In any case, we rode on a very informative bus tour where we saw the byproducts of what the greatest minds of America created. We past through the crawler, which resembled a transformer with its massive exhaust pipes and exposed gears; we circled two launch pads; and we distantly viewed the space shuttle Atlantis before it was covered in a hanger. On the tour, there was a little brat, who was obnoxious and mean to his grandmother, and swarms of ‘love bugs’ that clung to people’s clothes, skin, and long hair, so if you plan to take the tour, look out for those two things. When we arrived at the second visiting center, there was an extensive presentation on launching a rocket and another one about landing on the moon, and they displayed a Saturn V Rocket on its side, which was far bigger and more impressive than anything I’ve seen on TV.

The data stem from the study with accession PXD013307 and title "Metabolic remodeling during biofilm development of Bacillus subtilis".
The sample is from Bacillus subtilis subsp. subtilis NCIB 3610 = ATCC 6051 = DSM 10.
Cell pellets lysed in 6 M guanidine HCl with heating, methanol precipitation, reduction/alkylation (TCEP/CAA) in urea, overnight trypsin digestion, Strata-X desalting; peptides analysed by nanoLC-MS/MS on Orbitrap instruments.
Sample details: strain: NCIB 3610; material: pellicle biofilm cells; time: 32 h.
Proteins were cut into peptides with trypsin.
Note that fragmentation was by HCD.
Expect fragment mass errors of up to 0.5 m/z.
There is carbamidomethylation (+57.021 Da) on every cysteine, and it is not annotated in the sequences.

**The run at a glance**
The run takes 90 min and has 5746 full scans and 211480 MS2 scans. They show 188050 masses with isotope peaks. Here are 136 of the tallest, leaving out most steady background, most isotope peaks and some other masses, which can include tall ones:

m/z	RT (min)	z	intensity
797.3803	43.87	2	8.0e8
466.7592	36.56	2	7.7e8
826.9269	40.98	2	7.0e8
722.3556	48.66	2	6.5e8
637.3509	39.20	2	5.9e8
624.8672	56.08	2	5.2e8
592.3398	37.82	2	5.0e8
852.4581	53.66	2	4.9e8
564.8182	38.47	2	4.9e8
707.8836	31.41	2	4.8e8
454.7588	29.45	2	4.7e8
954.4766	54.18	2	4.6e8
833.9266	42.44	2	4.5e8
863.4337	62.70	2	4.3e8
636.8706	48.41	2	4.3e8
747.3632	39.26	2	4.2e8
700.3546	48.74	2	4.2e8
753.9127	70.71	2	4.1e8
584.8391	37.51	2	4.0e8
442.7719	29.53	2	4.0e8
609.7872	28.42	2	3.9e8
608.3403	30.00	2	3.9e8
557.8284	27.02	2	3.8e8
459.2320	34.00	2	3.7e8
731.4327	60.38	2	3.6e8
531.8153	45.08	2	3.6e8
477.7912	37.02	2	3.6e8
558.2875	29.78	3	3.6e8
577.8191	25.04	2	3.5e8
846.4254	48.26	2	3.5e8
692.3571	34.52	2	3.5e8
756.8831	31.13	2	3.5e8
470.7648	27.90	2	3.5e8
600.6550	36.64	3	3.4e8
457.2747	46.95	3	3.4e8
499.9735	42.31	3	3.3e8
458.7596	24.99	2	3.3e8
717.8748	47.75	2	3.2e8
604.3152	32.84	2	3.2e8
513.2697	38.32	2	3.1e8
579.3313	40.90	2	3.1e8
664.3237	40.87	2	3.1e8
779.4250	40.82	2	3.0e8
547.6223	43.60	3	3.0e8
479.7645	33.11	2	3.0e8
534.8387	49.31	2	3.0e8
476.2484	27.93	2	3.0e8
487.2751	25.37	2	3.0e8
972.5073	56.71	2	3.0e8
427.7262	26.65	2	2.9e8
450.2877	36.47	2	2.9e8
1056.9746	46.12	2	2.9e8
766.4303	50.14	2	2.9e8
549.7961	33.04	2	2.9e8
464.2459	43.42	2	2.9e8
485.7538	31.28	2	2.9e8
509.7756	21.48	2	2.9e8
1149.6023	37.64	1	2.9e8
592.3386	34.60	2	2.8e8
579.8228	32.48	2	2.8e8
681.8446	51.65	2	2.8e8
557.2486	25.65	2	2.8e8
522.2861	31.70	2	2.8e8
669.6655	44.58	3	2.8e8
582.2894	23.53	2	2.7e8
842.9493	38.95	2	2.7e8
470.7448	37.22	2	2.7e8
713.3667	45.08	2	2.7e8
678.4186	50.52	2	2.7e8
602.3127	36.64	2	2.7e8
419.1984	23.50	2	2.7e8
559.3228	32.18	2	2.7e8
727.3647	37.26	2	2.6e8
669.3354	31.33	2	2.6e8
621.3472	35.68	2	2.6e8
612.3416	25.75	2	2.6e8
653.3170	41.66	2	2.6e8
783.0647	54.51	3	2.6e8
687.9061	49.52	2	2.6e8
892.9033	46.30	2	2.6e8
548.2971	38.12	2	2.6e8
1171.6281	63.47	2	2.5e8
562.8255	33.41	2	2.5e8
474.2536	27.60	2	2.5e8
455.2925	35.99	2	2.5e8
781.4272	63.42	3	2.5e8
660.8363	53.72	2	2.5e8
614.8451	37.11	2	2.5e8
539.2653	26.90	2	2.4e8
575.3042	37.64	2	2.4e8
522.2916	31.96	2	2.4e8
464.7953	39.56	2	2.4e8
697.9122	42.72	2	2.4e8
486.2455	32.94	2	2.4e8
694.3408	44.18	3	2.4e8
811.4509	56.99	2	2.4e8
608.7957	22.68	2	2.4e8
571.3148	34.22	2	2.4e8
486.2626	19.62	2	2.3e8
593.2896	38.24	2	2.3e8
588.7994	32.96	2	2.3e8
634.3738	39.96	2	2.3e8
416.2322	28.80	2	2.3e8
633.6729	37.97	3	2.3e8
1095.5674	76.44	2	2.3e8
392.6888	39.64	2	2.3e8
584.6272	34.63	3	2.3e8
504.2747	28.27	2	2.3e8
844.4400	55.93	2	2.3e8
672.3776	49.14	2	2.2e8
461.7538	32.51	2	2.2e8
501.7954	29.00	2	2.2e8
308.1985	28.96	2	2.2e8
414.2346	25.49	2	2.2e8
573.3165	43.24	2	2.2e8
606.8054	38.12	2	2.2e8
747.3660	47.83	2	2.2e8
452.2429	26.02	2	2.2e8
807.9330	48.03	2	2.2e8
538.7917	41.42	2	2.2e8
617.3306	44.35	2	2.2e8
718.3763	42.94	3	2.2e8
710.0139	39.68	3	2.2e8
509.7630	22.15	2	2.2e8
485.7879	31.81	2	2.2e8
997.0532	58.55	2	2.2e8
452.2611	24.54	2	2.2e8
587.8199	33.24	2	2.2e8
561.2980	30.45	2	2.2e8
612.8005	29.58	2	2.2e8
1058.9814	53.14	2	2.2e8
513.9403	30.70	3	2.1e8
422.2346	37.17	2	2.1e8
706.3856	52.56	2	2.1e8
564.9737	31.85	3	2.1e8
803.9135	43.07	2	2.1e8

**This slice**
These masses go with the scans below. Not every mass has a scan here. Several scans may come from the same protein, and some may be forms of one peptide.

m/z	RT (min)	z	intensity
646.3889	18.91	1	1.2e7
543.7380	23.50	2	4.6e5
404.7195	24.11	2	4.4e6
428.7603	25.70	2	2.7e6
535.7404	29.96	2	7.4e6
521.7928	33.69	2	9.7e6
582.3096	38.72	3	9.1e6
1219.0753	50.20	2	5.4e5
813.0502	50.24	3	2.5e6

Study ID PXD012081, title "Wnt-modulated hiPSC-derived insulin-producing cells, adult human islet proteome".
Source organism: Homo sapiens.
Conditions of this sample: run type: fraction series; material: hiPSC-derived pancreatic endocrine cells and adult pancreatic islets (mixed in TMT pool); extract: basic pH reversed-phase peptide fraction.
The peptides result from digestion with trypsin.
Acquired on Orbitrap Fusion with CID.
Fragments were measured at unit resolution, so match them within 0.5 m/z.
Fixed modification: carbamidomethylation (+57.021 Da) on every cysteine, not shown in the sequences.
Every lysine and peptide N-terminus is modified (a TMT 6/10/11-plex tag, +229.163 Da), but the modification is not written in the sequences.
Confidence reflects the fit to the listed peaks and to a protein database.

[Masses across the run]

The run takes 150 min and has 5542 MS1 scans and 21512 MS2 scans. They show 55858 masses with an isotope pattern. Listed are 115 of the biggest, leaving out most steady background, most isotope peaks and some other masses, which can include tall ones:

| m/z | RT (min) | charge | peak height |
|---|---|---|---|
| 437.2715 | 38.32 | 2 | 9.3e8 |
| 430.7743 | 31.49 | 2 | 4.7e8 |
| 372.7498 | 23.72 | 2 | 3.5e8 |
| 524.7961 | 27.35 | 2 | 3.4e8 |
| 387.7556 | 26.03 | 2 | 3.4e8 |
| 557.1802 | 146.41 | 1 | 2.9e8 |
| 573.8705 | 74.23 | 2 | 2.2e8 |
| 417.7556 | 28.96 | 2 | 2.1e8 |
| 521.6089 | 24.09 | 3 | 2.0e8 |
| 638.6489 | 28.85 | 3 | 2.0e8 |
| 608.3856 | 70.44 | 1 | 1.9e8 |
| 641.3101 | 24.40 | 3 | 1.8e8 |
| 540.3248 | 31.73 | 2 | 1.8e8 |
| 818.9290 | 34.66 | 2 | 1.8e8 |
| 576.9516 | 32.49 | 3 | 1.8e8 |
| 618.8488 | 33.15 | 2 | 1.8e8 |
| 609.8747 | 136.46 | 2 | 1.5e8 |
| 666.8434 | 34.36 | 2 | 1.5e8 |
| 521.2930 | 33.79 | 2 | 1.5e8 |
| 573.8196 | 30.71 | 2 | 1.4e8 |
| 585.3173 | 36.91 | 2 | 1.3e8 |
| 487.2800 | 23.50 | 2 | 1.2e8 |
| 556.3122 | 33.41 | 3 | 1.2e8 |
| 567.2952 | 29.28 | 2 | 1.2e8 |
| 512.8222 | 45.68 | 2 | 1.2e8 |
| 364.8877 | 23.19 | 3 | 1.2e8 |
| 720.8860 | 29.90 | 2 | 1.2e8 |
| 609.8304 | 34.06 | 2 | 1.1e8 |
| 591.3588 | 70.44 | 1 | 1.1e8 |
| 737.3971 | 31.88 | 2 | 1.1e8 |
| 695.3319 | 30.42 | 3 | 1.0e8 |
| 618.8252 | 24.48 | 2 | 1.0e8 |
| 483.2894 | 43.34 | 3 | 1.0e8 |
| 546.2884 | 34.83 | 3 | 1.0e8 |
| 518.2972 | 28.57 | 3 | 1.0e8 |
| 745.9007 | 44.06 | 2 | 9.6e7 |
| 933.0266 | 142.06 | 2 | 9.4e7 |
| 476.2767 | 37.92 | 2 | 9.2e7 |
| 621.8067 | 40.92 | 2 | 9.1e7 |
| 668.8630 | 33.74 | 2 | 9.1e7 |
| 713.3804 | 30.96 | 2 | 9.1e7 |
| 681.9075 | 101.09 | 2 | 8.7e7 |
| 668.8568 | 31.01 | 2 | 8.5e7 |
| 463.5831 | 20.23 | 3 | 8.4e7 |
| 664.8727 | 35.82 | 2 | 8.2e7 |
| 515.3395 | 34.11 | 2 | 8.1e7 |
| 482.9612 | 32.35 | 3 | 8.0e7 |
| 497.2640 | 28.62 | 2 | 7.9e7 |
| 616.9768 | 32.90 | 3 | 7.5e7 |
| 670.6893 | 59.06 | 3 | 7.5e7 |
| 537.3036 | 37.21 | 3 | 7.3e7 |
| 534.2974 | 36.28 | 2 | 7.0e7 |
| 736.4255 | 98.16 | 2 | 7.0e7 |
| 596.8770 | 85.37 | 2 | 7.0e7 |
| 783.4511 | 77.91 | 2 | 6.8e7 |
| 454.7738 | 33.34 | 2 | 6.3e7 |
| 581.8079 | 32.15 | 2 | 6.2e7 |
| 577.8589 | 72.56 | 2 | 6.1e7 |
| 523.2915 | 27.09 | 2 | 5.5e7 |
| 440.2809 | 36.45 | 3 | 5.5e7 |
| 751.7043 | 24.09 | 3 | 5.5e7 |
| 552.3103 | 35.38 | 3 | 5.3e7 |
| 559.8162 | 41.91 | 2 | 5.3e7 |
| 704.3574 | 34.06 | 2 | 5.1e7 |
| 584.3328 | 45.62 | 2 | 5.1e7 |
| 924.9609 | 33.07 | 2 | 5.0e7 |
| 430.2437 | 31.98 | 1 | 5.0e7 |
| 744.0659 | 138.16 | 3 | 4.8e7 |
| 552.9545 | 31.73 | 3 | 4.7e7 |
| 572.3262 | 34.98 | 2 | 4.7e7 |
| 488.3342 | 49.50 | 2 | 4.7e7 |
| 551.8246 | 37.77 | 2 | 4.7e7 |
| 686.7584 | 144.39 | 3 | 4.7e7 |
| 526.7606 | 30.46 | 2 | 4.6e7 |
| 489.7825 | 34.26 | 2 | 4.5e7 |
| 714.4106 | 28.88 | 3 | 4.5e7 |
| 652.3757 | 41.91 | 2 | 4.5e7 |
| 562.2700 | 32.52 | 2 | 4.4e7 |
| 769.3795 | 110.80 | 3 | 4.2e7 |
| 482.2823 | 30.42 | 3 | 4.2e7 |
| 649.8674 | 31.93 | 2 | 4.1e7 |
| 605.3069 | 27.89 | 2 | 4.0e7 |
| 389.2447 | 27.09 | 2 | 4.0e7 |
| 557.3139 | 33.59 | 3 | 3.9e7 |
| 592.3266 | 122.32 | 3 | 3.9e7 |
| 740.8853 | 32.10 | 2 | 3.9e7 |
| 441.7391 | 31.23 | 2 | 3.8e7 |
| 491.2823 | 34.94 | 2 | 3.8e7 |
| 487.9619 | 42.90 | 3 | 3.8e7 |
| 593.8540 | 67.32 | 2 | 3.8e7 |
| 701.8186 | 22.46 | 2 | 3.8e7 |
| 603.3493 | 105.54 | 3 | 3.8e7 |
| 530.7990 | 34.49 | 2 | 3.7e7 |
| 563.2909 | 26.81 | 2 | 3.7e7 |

As I’ve mentioned earlier, I felt a little jaded. After you’ve seen all of the historic clips of scientists and engineers with their white collared shirts, black ties, and broad rimmed glasses, you expect them to be smart, the smartest minds of a generation building rockets and going to the moon. Despite all of the artifacts and moon rocks, the most valuable thing I learned was that those ingenious innovators were just people. They were guys that came together, applied their knowledge, and dared to attempt the greatest challenge that they could possibly imagine. The Kennedy Space Center didn’t just display machines and objects from space, but they displayed a story, and it wasn’t about Americans’ supremacy of space or engineers’ victory over the moon, but it was about human’s triumph on the impossible (lame).